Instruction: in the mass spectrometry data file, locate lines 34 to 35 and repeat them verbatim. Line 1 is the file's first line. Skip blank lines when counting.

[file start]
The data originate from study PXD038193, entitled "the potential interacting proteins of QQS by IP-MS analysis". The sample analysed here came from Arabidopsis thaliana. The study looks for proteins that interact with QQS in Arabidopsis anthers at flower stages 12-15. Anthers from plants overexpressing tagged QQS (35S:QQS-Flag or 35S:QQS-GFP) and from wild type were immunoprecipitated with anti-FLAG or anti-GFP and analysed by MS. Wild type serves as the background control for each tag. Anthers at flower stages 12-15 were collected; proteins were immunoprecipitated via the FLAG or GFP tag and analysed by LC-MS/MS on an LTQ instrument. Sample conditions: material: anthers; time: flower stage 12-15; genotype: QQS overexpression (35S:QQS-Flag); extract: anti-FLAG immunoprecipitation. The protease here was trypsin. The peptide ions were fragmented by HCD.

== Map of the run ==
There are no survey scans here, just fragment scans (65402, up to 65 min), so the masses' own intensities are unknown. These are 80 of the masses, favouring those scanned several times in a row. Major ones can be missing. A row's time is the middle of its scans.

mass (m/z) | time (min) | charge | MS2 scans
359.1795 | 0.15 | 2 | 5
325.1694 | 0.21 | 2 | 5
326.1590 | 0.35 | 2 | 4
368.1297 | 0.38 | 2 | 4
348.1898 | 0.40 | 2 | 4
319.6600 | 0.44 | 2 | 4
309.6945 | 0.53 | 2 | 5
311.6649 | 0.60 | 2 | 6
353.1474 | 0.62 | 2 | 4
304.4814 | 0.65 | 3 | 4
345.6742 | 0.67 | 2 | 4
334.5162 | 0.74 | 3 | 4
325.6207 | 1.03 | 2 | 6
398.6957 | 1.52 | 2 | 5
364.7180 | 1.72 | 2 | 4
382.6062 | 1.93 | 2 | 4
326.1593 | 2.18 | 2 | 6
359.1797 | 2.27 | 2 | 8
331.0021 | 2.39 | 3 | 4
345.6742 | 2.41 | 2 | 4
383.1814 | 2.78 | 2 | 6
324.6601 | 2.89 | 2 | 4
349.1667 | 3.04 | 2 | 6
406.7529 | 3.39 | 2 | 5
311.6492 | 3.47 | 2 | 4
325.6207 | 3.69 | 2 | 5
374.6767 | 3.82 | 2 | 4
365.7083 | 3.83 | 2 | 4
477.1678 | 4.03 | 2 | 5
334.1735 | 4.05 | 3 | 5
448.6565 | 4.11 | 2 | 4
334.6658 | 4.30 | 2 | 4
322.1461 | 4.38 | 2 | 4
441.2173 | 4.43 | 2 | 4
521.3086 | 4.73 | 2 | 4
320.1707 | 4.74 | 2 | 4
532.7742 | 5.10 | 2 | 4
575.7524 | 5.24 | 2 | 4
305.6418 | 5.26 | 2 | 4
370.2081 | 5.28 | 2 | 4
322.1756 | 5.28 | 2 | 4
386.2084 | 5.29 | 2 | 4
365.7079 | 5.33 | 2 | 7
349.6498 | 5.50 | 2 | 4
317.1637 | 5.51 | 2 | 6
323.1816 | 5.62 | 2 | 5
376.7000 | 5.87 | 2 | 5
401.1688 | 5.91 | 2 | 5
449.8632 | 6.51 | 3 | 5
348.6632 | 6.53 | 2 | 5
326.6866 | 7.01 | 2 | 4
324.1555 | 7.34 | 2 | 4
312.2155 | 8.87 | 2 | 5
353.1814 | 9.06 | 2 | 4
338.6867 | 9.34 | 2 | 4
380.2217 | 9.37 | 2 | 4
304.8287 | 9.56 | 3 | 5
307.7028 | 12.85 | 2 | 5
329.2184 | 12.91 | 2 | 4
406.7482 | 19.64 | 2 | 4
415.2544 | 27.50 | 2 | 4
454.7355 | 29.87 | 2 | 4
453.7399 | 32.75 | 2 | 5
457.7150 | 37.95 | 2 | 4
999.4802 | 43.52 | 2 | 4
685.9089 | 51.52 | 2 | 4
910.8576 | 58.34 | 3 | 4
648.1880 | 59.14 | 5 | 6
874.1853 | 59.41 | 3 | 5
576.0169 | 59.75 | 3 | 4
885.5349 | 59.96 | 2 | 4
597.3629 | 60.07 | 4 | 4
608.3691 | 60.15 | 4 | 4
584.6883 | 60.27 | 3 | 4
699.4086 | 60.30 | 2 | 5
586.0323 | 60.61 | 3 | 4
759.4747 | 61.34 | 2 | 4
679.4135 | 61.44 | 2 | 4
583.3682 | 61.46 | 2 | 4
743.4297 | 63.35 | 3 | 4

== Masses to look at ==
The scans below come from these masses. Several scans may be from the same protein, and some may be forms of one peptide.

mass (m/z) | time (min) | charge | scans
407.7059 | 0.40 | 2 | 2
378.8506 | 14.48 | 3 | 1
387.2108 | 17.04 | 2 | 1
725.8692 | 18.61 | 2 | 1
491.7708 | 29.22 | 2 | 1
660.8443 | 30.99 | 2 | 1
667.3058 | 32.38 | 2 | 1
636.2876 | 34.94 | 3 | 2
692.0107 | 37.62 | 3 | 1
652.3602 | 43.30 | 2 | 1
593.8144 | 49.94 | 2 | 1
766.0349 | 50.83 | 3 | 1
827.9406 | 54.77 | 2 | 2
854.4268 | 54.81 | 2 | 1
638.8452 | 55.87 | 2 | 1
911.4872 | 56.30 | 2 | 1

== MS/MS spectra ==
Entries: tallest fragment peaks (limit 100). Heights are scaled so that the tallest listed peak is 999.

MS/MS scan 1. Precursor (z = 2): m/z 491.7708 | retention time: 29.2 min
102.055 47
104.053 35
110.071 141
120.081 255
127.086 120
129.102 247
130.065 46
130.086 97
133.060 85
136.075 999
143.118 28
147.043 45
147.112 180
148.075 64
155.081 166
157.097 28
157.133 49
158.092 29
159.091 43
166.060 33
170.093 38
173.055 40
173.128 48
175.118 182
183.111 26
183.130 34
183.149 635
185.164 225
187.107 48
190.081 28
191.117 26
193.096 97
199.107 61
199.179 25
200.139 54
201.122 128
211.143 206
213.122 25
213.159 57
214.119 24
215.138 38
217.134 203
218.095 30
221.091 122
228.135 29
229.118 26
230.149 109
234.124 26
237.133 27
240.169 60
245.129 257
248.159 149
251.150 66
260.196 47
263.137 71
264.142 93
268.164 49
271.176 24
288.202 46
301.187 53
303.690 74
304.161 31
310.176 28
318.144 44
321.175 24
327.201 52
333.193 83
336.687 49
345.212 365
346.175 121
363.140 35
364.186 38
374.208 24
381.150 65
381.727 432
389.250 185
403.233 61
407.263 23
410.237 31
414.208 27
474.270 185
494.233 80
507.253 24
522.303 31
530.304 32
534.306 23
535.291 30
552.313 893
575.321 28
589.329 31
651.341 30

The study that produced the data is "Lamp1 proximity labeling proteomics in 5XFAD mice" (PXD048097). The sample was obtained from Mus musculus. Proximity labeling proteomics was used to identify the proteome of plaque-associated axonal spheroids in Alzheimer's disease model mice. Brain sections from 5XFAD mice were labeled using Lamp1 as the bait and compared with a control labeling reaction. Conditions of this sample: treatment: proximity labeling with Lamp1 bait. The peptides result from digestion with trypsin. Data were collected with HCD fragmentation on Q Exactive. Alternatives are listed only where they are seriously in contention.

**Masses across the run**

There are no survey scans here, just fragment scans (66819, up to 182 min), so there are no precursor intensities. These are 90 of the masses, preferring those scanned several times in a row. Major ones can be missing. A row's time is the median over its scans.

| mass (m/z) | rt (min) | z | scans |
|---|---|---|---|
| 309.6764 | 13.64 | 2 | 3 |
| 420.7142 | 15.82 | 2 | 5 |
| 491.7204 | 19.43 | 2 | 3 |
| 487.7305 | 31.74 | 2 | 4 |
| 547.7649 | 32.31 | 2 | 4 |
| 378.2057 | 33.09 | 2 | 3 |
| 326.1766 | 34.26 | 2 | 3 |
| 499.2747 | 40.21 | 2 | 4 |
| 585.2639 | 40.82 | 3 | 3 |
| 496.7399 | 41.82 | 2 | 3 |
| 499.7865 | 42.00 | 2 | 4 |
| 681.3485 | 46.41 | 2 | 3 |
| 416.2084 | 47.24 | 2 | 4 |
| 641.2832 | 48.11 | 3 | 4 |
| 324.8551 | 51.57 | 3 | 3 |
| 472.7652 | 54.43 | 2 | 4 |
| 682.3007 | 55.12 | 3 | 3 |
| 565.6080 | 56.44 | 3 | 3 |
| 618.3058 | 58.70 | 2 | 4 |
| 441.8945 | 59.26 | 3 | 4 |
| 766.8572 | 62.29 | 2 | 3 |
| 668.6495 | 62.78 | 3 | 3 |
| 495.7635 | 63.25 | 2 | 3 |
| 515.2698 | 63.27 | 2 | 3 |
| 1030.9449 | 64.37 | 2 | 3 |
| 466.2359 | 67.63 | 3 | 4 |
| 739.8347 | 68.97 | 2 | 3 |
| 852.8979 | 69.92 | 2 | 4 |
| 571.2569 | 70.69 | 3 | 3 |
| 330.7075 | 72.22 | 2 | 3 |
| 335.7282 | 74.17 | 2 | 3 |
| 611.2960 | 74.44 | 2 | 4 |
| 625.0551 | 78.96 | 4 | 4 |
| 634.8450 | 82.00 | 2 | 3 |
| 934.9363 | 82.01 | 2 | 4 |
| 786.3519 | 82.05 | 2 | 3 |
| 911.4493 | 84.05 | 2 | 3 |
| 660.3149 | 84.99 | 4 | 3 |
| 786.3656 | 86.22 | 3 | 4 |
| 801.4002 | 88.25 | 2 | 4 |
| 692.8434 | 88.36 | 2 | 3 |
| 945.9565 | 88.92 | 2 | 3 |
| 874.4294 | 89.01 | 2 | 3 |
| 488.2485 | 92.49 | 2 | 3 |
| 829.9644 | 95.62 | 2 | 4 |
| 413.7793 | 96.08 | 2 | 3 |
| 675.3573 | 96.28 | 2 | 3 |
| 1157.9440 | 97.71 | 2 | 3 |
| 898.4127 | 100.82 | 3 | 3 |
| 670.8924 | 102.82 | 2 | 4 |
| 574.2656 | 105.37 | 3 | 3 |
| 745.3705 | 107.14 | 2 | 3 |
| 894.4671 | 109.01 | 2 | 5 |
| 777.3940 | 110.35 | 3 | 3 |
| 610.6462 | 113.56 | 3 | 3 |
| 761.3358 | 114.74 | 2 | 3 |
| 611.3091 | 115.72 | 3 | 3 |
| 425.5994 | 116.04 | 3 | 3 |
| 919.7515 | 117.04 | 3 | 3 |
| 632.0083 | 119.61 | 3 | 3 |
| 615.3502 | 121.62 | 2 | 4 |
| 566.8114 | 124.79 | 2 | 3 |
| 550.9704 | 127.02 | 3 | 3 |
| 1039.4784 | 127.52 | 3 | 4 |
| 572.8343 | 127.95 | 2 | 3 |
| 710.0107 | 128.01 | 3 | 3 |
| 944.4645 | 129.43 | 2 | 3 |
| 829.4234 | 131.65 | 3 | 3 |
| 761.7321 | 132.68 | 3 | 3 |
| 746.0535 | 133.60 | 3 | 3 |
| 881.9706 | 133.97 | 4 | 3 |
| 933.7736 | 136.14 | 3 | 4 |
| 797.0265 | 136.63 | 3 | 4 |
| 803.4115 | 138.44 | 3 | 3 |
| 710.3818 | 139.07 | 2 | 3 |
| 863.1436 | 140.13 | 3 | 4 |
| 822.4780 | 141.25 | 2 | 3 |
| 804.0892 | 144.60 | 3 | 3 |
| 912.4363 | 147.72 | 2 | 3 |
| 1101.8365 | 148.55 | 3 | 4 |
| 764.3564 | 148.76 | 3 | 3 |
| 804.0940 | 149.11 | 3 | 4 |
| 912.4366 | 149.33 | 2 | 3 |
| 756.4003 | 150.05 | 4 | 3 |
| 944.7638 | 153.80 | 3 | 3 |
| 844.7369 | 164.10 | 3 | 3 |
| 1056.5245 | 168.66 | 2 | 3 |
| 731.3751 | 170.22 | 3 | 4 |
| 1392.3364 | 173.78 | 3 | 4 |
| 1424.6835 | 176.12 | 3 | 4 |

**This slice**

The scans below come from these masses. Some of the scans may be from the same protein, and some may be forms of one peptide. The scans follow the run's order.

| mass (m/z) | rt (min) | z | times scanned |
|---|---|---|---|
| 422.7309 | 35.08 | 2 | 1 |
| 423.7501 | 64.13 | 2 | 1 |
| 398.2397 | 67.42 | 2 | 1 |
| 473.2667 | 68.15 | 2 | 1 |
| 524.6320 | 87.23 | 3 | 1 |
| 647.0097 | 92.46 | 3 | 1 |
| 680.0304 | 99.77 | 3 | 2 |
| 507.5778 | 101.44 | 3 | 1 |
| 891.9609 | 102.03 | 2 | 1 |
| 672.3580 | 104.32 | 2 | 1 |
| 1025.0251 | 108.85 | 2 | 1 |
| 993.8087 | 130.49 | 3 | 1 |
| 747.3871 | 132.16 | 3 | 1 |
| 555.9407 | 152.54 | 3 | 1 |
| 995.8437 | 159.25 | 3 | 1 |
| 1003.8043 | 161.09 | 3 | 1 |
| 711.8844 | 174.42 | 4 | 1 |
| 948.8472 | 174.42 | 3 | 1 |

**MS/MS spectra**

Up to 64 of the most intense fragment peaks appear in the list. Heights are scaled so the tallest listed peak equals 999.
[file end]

334.1735 | 4.05 | 3 | 5
448.6565 | 4.11 | 2 | 4